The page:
Knowledge at Wharton: Is there an optimal way to execute a one-stop shop? Or you’re saying organizations should stay away from that?
Chatain: No, I think it’s a good thing in most cases. But it’s a bit more complicated than we initially thought. We thought that, ‘Oh, of course, one-stop shop, you create that relationship and then you leverage it and then you are able to really create synergies.’ But it turns out that synergies are harder to realize than one might have thought, at least in the setting we’re studying. And that it’s harder than we thought, essentially. … As a provider of a one-stop shop, it’s very important for you to show that you’re good in each of the areas the you want to provide.
So on one hand, you want to have at least one that is very good. So you can justify the cost of being qualified as a supplier. And then, you need to be good enough … in order to also be used and tapped into, once you become a qualified supplier. However, it turns out that being qualified is just the beginning. And it’s still very costly to use you. And as a buyer, you might underestimate the fact that the new supplier, even when you know them from one type of product in one area of work, will still need to be re-trained, even though it seems that we’ve been dealing with them for … years.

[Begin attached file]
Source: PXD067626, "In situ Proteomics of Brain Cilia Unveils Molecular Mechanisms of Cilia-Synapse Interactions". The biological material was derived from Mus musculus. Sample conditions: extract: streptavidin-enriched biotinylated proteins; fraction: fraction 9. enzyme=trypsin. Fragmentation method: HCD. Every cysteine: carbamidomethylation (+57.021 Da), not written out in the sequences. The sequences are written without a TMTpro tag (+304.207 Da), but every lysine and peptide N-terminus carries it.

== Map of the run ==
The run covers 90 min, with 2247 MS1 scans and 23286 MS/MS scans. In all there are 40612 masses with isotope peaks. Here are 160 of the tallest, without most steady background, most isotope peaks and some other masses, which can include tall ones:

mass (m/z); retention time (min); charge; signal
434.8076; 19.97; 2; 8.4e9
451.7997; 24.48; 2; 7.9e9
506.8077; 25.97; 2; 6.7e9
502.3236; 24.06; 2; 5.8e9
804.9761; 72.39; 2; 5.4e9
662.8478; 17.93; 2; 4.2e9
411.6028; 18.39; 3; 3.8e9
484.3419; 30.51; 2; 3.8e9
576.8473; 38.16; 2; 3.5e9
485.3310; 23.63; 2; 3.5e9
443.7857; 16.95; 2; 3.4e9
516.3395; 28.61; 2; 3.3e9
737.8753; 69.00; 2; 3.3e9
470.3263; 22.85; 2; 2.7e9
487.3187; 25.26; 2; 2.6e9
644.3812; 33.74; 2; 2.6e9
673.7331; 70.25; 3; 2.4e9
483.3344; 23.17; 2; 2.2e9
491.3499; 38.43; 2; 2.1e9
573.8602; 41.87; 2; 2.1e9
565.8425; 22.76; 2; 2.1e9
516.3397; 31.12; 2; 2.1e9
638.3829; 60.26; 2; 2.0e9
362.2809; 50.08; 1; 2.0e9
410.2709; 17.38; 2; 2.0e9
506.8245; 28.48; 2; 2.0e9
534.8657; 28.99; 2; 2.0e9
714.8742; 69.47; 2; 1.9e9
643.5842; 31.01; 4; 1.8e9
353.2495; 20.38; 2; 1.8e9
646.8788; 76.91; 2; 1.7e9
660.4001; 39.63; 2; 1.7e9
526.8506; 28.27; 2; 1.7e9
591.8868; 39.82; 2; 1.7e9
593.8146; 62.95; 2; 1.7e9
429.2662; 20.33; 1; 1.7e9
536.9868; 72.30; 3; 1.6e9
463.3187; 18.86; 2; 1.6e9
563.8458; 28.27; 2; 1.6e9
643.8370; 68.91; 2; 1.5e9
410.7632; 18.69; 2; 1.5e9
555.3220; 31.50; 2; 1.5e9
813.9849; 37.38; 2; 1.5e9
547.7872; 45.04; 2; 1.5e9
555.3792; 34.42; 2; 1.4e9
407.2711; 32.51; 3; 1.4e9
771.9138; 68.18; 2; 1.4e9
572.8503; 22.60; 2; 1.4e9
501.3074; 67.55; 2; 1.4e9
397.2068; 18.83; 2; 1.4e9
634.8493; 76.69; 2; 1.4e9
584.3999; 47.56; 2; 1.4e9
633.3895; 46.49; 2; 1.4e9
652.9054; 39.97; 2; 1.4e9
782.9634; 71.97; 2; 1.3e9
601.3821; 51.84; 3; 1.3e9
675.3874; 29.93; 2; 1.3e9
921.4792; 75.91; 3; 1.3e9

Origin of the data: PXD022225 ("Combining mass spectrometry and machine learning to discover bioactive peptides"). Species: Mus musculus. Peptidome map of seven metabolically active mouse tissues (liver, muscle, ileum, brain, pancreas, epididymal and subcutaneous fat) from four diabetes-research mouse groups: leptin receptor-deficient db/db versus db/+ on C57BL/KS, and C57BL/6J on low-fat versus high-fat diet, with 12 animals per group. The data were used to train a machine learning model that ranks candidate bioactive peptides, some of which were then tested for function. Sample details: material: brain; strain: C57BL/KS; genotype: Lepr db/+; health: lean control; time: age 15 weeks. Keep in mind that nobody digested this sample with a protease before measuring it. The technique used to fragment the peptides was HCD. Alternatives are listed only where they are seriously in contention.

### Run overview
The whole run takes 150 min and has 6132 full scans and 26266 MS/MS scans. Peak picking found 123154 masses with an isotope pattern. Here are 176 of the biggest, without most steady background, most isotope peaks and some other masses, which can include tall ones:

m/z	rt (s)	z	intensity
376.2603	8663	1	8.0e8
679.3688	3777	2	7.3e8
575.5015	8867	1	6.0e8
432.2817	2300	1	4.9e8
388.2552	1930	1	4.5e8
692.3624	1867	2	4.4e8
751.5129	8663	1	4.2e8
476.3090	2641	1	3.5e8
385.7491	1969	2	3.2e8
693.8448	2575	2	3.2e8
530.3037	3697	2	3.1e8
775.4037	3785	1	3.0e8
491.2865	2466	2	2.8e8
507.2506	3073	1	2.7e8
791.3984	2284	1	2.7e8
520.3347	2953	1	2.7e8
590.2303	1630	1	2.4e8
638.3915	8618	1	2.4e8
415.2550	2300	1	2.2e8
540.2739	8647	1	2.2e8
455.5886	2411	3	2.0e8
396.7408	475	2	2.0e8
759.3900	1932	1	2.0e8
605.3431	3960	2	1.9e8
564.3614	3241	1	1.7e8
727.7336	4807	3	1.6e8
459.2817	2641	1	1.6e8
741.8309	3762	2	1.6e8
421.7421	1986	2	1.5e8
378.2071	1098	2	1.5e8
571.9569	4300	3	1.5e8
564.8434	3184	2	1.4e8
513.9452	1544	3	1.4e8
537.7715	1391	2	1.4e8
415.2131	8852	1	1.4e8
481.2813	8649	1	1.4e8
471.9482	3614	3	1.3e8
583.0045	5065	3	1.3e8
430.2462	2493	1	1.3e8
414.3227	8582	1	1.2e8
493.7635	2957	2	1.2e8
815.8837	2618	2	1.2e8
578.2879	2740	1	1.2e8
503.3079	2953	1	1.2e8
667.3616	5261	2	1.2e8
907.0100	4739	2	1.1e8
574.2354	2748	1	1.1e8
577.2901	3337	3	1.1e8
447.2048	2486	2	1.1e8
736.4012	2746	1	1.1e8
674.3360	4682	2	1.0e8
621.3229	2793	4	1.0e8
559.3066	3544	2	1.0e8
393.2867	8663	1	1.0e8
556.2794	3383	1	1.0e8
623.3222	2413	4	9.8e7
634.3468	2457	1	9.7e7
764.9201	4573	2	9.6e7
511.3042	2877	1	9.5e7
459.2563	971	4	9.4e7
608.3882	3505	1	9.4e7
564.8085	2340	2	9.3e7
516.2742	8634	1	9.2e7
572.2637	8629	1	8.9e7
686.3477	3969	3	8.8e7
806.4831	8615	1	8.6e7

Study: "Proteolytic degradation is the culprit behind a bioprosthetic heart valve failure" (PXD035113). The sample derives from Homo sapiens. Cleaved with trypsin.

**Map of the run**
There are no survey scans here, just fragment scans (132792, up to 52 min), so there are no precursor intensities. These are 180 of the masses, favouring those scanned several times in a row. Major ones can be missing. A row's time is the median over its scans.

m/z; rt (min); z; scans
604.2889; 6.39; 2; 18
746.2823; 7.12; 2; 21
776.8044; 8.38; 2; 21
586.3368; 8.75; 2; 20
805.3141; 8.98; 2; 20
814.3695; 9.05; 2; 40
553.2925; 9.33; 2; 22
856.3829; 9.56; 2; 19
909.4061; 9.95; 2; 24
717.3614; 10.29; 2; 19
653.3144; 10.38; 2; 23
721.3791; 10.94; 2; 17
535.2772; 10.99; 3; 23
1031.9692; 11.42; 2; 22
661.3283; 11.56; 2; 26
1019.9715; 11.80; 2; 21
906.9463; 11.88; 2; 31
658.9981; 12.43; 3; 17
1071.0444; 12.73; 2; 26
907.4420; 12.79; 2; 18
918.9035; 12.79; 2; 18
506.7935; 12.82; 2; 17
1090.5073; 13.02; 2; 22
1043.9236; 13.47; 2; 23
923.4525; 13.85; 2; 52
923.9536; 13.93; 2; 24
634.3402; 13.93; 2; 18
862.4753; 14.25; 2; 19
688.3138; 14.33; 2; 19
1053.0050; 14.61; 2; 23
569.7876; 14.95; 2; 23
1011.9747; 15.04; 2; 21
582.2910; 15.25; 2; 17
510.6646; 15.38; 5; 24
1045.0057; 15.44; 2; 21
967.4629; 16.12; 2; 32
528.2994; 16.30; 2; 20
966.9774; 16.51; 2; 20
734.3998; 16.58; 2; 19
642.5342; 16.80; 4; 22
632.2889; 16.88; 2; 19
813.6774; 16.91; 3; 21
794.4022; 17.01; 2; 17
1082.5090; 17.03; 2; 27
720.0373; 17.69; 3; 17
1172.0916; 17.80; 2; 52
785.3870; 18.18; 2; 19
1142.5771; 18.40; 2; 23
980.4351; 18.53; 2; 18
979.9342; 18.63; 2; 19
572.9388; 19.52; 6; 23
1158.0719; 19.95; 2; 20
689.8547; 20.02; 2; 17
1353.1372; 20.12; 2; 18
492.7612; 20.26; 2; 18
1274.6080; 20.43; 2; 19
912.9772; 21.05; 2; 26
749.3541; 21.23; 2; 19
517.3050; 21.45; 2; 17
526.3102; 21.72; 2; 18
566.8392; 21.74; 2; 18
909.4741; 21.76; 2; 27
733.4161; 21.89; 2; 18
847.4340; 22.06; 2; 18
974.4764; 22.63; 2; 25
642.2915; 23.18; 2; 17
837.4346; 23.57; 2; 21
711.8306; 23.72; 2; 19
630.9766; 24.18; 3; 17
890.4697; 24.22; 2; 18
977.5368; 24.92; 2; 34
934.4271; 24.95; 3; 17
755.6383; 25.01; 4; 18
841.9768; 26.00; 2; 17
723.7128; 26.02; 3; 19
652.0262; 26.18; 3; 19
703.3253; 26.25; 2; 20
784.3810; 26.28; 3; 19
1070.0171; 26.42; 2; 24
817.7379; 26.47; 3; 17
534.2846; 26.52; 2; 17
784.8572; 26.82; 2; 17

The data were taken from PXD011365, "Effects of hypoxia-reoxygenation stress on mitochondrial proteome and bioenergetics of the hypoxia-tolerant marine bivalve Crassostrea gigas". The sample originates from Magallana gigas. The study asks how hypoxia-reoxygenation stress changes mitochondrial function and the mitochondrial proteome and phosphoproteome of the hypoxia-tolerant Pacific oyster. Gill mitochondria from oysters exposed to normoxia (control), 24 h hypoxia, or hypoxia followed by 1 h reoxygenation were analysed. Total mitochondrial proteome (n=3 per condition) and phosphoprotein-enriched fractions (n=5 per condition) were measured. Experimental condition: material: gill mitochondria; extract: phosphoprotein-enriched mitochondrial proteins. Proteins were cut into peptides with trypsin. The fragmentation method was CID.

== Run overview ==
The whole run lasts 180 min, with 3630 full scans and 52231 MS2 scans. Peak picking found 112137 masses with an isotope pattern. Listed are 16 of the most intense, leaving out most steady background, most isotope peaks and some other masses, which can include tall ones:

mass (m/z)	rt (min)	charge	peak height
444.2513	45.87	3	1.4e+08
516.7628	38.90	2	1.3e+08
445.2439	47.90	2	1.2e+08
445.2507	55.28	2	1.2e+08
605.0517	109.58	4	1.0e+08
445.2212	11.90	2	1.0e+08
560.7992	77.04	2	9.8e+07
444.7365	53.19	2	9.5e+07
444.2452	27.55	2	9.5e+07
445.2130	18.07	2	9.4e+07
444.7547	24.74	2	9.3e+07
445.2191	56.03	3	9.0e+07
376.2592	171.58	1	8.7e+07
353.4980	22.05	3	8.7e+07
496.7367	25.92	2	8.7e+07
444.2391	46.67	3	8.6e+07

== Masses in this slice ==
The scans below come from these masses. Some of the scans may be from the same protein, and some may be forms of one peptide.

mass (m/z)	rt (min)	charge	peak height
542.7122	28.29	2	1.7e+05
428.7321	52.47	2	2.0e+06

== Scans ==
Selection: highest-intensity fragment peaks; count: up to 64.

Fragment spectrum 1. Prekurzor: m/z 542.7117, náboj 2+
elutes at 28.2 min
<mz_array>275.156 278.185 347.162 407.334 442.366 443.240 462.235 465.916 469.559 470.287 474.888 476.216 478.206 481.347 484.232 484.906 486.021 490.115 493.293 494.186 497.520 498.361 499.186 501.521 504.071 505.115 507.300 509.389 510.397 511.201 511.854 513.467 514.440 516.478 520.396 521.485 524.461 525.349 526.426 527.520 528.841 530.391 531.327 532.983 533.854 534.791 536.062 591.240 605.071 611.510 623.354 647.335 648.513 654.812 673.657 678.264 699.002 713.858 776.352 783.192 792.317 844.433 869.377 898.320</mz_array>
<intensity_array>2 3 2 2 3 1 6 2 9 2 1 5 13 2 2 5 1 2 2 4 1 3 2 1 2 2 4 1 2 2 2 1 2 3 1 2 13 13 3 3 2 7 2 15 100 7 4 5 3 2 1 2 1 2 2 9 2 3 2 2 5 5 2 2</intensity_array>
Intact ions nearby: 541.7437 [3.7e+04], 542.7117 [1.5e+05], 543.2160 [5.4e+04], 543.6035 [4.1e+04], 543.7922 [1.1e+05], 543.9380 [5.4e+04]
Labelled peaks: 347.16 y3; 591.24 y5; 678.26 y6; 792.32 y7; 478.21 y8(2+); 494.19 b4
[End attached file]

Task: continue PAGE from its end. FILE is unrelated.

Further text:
… So as a buyer, you still want to use them, but you should maybe lower your expectations in terms of how much they can deliver, at least initially.
“As a provider of a one-stop shop, it’s very important for you to show that you’re good in each of the areas the you want to provide.”
Knowledge at Wharton: It sounds like your conclusions debunk some widely held assumptions in the marketplace about one-stop shops. What sets your research apart from prior work in this area?